This November, live out this spiritual work of mercy
How to teach your kids to show up for those who are sorrowful.
Beginning with All Saints’ Day and ending with the final leaves falling off the trees before winter, November is a fitting reminder that death is part of the cycle of life. During this month, many churches invite their parishioners to put pictures of deceased loved ones on display. November—somber, gray, and serious—calls us to reflect on how we can bring comfort to those in our midst who have suffered a loss. “Comfort the sorrowful” is one of the seven spiritual works of mercy.
Bring comfort by being present. Maria, mother of two teens, recalls her father’s example: “My dad was big on the spiritual works of mercy. He used to say to us growing up, and he still does, ‘If somebody is in a bind, or sad, or in need of something and you don’t know what to do—do something! Pick up the phone, say something, reach out, act. Show up.’ That to me is what comforting the sorrowful is—it’s showing up for those around us and building each other up.”
Experiencing a friend’s sadness often brings up our own past losses and grief. To be with a sorrowful friend is to show that you value that friend so much that you will take on pain in order to be present.
Patty, a mother of four whose close friend died of cancer last year in her early 40s, call the experiences of being with a dying friend a privilege. “I was blessed to be allowed into the intimate moments of my dear friend’s dying and death. I felt incredibly blessed that she allowed me, in those incredibly powerful weeks, to be present to her and for her,” Patty says. “Throughout that time, however, she always wanted to know about my life. I was often embarrassed to talk about what seemed to be trivial issues. But my friend still wanted to be present to me as well. She wanted to comfort me in return.”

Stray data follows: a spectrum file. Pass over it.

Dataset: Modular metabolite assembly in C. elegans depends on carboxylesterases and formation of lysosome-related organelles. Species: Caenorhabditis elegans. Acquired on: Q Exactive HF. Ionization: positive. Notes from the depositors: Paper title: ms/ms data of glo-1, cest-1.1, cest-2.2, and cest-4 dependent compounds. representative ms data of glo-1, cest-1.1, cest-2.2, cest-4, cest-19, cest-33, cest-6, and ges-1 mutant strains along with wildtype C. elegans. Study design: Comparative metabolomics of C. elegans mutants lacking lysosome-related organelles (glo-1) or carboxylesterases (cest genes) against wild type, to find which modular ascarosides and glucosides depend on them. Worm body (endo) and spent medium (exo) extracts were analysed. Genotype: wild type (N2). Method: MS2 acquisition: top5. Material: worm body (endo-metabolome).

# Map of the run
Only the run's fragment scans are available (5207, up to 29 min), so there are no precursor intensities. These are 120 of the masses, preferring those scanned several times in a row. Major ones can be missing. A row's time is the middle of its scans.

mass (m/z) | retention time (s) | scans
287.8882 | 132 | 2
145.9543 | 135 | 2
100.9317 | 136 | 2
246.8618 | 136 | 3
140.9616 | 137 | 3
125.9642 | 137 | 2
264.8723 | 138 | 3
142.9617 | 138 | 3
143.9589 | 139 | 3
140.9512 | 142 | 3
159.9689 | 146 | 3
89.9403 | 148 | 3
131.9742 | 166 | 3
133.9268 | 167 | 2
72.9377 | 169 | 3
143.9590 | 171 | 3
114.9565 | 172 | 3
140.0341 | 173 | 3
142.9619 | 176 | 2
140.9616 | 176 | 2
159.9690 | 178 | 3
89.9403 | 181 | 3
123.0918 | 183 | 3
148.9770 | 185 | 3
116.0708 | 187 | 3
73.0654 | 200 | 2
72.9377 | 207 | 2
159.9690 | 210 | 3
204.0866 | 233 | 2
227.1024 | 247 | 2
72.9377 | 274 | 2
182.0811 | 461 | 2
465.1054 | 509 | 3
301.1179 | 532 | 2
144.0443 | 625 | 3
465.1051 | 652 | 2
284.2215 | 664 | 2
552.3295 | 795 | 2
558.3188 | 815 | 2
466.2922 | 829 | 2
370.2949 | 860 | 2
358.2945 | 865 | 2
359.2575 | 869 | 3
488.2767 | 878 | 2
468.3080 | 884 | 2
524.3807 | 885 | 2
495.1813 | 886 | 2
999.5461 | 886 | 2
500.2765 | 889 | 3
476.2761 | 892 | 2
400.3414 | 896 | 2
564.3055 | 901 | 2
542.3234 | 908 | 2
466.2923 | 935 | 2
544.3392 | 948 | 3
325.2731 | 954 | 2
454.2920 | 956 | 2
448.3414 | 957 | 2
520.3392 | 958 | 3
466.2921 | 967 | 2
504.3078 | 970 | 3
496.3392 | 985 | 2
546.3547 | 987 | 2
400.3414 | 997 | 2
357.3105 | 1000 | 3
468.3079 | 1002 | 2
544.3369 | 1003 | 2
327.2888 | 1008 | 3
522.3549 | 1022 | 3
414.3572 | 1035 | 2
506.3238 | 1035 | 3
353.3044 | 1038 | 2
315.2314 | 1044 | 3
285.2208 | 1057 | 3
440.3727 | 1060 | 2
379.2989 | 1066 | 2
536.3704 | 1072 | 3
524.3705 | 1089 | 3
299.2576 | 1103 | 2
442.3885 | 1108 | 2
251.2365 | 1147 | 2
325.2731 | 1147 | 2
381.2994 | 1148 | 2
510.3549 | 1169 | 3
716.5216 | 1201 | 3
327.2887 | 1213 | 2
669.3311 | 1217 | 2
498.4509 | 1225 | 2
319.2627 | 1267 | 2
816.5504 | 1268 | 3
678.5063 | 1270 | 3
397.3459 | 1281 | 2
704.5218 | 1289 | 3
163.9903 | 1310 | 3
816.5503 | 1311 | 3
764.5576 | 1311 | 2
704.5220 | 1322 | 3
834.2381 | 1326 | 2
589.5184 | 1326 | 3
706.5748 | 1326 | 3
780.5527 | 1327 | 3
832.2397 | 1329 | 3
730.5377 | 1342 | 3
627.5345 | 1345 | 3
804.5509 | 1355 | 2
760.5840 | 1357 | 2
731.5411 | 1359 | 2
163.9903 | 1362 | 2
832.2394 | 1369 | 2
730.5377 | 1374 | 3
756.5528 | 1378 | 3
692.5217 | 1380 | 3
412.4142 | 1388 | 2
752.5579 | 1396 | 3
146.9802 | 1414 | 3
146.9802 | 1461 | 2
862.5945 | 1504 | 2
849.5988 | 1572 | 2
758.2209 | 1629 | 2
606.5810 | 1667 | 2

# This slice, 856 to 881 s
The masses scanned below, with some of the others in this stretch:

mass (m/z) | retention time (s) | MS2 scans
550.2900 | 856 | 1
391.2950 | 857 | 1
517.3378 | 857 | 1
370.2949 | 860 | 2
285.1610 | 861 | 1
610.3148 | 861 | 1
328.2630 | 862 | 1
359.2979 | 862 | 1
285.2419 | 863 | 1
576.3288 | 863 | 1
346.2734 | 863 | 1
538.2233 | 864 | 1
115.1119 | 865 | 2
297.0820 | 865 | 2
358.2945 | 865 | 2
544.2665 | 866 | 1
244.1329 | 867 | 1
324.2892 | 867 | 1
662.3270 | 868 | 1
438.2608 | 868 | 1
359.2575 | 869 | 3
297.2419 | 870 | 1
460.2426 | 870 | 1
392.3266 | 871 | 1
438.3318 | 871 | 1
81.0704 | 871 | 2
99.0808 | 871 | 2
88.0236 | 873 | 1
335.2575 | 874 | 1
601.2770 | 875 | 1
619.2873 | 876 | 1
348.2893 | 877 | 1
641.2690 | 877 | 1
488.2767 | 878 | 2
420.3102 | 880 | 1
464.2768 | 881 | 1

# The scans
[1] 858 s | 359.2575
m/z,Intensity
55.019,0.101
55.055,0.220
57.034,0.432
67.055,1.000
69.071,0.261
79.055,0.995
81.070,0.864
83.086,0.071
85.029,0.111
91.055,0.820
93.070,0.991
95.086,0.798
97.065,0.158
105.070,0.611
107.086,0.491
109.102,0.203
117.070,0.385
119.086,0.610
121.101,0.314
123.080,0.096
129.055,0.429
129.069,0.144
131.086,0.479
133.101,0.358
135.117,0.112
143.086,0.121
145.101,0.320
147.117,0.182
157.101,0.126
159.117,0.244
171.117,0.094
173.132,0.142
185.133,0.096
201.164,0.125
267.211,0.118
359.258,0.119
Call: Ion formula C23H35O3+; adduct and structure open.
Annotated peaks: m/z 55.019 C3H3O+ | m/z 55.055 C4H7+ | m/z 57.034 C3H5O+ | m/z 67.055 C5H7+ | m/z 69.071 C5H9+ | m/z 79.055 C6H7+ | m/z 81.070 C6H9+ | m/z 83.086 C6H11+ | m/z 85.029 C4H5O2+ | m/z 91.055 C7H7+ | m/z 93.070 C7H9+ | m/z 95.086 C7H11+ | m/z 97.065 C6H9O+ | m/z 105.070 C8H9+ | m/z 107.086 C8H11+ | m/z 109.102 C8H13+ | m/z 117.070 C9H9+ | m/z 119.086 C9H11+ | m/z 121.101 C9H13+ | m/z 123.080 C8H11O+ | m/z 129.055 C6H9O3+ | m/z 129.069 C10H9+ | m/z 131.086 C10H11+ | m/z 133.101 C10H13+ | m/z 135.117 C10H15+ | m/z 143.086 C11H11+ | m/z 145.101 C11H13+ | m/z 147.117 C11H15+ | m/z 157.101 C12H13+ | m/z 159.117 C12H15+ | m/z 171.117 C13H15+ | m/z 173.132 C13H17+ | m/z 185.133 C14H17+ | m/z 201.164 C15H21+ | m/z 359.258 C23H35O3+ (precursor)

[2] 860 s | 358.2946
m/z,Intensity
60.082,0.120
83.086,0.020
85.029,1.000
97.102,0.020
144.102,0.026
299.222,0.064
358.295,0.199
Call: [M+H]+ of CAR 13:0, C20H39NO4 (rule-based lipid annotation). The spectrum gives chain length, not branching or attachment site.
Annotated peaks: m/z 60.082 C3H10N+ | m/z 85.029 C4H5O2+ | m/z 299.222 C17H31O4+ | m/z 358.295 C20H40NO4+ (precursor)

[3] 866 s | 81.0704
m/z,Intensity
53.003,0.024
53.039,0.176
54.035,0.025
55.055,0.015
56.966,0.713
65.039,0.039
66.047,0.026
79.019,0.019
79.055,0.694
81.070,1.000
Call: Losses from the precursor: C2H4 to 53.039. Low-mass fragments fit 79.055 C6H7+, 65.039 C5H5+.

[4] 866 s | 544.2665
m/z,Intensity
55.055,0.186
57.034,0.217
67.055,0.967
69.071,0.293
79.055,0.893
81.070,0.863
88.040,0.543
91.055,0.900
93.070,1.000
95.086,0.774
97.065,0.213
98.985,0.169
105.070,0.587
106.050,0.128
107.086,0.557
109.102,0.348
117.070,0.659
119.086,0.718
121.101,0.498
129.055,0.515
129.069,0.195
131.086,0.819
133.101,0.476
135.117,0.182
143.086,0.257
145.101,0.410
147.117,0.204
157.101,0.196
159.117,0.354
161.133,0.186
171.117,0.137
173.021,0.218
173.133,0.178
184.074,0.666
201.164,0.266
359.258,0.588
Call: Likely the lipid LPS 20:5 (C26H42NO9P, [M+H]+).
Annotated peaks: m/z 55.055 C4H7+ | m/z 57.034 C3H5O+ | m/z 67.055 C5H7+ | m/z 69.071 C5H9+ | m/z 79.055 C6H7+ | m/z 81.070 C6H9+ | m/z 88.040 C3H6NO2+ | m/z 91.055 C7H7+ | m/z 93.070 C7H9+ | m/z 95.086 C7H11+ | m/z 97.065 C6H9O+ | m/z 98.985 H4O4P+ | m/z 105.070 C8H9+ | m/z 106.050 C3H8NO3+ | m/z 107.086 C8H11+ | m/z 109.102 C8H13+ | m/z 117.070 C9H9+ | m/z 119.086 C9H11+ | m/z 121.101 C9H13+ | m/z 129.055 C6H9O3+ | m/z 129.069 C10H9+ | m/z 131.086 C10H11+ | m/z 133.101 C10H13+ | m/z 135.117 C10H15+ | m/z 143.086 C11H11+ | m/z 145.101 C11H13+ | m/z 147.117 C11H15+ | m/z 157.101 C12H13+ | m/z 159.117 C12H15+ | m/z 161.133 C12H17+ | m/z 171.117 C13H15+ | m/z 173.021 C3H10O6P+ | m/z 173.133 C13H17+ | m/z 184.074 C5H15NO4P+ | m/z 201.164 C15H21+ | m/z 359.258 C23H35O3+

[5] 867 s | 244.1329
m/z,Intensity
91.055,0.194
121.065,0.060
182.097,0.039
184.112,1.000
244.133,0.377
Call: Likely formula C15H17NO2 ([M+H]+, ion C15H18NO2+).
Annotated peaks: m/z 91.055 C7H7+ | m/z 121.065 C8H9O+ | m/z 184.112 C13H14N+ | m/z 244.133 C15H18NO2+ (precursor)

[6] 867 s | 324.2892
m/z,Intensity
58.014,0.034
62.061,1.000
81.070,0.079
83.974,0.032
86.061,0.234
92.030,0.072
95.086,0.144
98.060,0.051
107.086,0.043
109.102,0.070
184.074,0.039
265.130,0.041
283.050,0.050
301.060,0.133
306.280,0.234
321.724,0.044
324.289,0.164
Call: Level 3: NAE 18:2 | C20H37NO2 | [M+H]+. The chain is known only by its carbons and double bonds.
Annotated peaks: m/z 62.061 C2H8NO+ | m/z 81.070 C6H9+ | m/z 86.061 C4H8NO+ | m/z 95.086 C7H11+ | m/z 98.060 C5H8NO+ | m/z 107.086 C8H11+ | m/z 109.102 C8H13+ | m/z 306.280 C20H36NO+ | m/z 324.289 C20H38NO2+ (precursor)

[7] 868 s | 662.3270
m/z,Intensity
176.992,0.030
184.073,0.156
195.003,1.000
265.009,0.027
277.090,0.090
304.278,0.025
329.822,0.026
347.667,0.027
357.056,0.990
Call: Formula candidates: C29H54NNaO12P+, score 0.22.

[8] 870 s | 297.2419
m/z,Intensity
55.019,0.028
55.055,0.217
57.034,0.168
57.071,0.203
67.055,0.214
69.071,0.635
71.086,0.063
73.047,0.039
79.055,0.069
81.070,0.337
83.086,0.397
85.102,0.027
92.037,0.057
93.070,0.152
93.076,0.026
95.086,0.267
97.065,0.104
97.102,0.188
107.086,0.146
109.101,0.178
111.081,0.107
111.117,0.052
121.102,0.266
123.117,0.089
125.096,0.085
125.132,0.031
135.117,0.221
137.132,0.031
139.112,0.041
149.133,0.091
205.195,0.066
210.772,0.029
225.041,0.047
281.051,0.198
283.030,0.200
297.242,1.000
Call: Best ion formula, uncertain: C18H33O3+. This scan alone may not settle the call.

Bring comfort by asking questions. While sometimes a simple presence is enough, other times we may be called to help the person who is sorrowful find their way. Franciscan father Mike Bertram recently met with a young man in his mid-20s. Smart, talented, and personable, he had just called off his wedding to a woman he had been dating since high school. The young woman and her family, angry and hurt, repeatedly insulted and threatened the young man for calling off the wedding.
In a long conversation with Father Bertram, the young man poured out his sad story and the responsibility he had in not breaking up with the young woman earlier and subsequently needed to call off the wedding once it had been planned. “I asked him the question, ‘Have you been able to forgive yourself?’” Bertram says.
“Without hesitation, he shook his head. It opened up another discussion. Before he left that night, I asked if he had ever taken his thoughts and experiences to confession. He said he hadn’t. All of what had been discussed amounted to a great confession. So we closed the night with absolution; his penance is to continue working on forgiving himself. He later told me that our time and discussion together was just what he needed. Sometimes it’s important to listen for the questions that aren’t being asked or addressed.”
Give children a role in comforting. While it is appropriate to shield children from extreme raw grief that they cannot yet understand, most of the time children should be allowed to share in a family’s sad times that are a part of life. A child’s natural inclination to comfort will surface if it is allowed room.
“I am amazed how my 8-year-old, Ethan, has an instinctive ability to comfort at such a young age,” says Jennifer. “He knows when his brother or parents are stressed and tries to help the situation by encouraging a forgiving conversation to happen, offering hugs, or volunteering to help out. I know that it is a parent’s job to offer comfort to their children, but we are blessed to have an 8-year-old who offers unconditional comfort to his family. I feel God’s presence working through him.”
This article was originally published in the November 2013 issue of “At Home with our Faith.”
Image: Jordan Whitt on Unsplash